3/22/2016 - 11:31 AM

mysql dump mysqldump install

mysql dump mysqldump dump cpmmand line copy table install

Dump and restore a single table from .sql

mysqldump db_name table_name > table_name.sql

Dumping from a remote database
mysqldump -u <db_username> -h <db_host> -p db_name table_name > table_name.sql
For further reference:


mysql -u <user_name> -p db_name
mysql> source <full_path>/table_name.sql
or in one line

mysql -u username -p db_name < /path/to/table_name.sql

Dump and restore a single table from a compressed (.sql.gz) format
Credit: John McGrath


mysqldump db_name table_name | gzip > table_name.sql.gz

gunzip < table_name.sql.gz | mysql -u username -p db_name
 mysql -u root -p mydb < table_file.sql

gunzip -k filename.gz
mysqldump -u root -p db_name table_name --single-transaction | gzip > table_name.sql.gz
mysqldump -u root -p db_name  --single-transaction | gzip > db_name.sql.gz
mysqldump -u mydb -p user | gzip > my_table.sql.gz
 You can accomplish this using the mysqldump command-line function.

For example:

If it's an entire DB, then:

   $ mysqldump -u [uname] -p[pass] db_name > db_backup.sql
If it's all DBs, then:

   $ mysqldump -u [uname] -p[pass] --all-databases > all_db_backup.sql
If it's specific tables within a DB, then:

   $ mysqldump -u [uname] -p[pass] db_name table1 table2 > table_backup.sql
You can even go as far as auto-compressing the output using gzip (if your DB is very big):

   $ mysqldump -u [uname] -p[pass] db_name | gzip > db_backup.sql.gz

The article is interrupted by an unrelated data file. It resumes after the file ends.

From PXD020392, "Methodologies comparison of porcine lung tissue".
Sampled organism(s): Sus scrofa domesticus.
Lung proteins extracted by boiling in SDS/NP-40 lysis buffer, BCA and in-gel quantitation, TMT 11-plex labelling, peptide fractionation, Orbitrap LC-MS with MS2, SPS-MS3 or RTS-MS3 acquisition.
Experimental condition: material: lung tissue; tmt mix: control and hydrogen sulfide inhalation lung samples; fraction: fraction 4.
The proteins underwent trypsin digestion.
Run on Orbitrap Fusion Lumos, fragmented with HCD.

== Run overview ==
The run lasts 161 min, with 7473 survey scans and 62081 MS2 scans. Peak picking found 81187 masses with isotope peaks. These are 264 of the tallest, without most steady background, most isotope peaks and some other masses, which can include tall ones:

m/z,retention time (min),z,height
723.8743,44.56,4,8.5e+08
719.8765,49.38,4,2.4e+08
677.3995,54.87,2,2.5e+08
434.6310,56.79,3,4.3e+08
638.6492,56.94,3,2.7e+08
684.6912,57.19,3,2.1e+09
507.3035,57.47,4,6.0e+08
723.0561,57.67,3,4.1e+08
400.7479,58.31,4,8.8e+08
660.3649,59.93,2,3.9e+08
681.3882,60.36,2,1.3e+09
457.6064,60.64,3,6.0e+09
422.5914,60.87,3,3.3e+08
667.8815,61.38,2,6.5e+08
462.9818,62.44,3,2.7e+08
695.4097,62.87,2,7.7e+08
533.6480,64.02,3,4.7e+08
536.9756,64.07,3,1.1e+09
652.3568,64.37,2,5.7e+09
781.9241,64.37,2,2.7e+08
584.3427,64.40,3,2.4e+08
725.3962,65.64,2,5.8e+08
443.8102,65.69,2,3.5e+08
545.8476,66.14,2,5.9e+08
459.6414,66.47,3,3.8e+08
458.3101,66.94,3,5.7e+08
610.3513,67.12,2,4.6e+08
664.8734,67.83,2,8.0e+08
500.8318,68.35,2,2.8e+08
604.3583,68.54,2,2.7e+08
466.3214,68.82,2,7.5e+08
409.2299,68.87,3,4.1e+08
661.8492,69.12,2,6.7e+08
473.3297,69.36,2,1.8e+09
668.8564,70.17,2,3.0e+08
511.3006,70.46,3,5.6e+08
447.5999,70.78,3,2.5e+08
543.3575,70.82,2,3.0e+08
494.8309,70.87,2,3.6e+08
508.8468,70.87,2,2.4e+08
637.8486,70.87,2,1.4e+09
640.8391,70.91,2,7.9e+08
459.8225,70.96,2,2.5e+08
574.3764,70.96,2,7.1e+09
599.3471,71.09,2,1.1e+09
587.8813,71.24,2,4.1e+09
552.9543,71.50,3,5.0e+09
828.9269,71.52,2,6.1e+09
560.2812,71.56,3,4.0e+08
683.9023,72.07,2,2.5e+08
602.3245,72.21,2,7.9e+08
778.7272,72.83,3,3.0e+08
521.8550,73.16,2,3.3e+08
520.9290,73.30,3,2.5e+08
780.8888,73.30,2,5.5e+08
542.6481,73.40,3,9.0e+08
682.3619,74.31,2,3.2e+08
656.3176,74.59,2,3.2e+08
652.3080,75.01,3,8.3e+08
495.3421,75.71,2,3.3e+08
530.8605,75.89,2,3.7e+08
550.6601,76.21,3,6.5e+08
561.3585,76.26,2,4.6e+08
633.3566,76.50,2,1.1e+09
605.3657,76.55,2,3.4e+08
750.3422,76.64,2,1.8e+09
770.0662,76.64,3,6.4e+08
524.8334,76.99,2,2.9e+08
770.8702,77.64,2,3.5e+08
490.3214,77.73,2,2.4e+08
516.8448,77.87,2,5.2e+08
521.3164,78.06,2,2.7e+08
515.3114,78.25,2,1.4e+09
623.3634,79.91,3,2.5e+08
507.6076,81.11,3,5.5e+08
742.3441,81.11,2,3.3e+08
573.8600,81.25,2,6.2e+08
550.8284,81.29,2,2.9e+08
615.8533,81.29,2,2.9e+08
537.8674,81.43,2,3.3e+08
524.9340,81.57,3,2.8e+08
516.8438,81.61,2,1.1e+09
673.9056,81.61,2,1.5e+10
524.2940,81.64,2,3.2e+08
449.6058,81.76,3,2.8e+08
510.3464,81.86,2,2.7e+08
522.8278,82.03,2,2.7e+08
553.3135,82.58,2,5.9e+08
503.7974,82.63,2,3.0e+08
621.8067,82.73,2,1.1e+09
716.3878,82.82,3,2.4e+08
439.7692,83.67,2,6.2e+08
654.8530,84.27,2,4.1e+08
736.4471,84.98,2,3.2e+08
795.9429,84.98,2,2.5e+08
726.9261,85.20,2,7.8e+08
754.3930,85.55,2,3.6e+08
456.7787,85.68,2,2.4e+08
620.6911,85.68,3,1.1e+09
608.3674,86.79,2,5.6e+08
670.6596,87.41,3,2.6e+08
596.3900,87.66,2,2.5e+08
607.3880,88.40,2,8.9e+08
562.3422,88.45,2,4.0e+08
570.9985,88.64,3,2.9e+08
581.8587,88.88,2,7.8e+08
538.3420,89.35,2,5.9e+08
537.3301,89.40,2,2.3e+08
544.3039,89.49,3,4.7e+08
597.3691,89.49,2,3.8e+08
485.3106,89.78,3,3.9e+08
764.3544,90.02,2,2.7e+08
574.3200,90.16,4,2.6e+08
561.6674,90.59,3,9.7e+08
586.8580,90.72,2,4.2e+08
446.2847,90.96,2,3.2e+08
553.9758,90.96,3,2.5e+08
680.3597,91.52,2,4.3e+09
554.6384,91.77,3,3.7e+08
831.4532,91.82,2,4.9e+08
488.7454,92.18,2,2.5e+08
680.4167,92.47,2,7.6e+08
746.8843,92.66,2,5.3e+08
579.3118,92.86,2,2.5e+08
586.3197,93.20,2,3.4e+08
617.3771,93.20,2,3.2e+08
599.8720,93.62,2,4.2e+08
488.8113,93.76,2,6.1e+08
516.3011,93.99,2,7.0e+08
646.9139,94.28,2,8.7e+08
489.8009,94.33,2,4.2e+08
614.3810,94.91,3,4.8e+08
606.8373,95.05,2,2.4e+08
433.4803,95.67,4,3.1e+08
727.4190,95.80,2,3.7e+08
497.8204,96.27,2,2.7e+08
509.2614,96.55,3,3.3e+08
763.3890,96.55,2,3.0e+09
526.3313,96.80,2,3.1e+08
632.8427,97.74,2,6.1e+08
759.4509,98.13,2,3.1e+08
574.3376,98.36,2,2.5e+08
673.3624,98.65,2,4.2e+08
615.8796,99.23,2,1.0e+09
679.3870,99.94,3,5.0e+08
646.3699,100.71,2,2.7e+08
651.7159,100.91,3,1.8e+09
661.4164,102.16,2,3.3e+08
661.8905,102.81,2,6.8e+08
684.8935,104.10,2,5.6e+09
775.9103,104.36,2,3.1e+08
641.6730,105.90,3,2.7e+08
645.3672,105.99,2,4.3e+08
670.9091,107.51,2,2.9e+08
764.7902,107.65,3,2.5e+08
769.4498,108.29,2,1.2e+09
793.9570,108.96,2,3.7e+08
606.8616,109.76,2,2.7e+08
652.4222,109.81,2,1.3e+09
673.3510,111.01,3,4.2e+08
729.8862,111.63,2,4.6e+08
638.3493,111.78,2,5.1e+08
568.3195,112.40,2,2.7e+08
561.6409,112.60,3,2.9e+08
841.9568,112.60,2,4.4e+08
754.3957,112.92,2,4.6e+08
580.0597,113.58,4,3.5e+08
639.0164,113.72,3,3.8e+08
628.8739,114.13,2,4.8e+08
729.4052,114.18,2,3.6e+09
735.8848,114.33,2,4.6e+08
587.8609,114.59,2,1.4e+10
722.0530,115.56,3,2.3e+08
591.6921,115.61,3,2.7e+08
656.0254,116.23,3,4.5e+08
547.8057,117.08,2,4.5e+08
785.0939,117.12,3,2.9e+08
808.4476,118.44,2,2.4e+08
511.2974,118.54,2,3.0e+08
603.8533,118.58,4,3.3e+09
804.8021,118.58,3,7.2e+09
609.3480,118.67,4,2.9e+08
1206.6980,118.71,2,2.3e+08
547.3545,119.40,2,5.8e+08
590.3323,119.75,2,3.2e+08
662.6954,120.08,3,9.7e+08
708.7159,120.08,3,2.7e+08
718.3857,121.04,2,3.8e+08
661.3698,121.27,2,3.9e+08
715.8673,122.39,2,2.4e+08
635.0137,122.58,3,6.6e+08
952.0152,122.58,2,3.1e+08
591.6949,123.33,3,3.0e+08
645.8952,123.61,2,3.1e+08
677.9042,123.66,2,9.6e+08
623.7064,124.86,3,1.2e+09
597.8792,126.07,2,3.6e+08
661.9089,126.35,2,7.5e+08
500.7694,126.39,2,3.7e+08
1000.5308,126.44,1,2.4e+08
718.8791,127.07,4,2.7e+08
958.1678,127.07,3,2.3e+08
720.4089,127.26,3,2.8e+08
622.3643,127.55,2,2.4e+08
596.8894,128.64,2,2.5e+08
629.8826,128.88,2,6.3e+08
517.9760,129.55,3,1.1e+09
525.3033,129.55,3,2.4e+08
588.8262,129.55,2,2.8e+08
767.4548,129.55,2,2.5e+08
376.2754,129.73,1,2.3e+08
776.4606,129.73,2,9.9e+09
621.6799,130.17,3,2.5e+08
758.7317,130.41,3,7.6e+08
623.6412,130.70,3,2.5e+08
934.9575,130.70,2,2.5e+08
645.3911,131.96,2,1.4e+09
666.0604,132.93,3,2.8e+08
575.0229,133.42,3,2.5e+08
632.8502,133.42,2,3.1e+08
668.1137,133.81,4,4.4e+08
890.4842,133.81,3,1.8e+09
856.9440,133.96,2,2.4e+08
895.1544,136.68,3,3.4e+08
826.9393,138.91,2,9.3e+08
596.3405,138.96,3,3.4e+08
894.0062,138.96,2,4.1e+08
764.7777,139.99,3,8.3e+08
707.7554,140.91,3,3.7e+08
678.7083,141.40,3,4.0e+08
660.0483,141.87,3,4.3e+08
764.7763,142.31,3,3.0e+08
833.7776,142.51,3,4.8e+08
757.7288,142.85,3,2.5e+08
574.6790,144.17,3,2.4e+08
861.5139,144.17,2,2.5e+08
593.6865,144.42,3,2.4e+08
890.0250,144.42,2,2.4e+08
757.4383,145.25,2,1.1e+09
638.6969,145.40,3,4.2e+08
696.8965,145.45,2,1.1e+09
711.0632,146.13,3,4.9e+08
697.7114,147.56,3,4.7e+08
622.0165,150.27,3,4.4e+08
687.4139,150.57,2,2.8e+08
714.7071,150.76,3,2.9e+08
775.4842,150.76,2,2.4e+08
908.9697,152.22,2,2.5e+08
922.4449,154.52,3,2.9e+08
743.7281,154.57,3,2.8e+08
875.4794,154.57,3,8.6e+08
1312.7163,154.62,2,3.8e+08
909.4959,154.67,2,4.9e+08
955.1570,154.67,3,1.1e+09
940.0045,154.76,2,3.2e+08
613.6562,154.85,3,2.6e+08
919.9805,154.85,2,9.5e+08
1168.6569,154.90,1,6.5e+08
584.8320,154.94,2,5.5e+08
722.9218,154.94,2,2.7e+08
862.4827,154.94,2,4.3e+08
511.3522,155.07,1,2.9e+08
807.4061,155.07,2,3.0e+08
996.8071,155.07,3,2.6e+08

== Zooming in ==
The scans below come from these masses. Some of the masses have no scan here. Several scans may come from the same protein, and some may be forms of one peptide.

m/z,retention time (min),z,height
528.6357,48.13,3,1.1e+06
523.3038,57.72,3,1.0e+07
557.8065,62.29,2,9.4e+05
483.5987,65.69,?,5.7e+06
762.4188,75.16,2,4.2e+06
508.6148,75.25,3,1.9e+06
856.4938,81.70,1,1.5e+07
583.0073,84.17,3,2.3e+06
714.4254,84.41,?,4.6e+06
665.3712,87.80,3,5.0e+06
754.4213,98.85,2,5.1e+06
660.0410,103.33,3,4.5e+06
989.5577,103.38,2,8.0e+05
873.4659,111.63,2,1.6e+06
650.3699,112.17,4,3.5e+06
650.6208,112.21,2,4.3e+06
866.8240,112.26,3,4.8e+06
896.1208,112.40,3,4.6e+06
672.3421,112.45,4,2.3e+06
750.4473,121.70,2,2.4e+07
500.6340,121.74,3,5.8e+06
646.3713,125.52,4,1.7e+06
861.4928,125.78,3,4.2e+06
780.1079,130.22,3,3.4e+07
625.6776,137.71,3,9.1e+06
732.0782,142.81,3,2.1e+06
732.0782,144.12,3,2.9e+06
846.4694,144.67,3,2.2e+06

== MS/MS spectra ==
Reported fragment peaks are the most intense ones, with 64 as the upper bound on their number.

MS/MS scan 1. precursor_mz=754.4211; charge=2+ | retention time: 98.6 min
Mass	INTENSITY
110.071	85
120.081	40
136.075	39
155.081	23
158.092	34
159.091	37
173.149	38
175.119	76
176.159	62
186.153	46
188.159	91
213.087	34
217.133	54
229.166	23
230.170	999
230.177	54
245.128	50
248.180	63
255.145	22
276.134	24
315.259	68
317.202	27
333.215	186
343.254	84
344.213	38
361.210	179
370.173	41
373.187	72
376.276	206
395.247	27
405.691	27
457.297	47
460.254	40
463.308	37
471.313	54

If you want to do this remotely and you have the access to the server in question, then the following would work (presuming the MySQL server is on port 3306):

   $ mysqldump -P 3306 -h [ip_address] -u [uname] -p[pass] db_name > db_backup.sql
It should drop the .sql file in the folder you run the command-line from.

#install mysql
apt install mysql-server

#To check whether the MySQL server is running, type:
systemctl status mysql

>sudo mysql
>ALTER USER 'root'@'localhost' IDENTIFIED WITH mysql_native_password BY 'very_strong_password';

CREATE USER 'sammy'@'localhost' IDENTIFIED BY 'password';
ALTER USER 'root'@'%' IDENTIFIED WITH mysql_native_password BY 'very_strong_password';

The second, recommended option is to create a new administrative user with access to all databases:
GRANT ALL PRIVILEGES ON *.* TO 'administrator'@'localhost' IDENTIFIED BY 'very_strong_password';

mysql is client
mysqld is the server
Try: sudo service mysqld start

To check that service is running use: ps -ef | grep mysql | grep -v grep.


sudo apt-get purge mysql-server
sudo apt-get autoremove
sudo apt-get autoclean

sudo apt-get update
sudo apt-get install mysql-server

to solve error: ERROR 1045 (28000): Access denied for user 'root'@'localhost' (using password: NO)
 mysql -u root -p[Enter]
 //enter your localhost password

 GRANT ALL PRIVILEGES ON d9.* to 'd9'@'localhost';

EDIT: As noted in comments, to avoid inclusion of your password in your command history, use the -p option without the password. It will prompt you for it and not record it.
 mysqldump -u root -p db_name > /root/drush-backups/archive-dump/dbname_full_mysql_2016-03-22.sql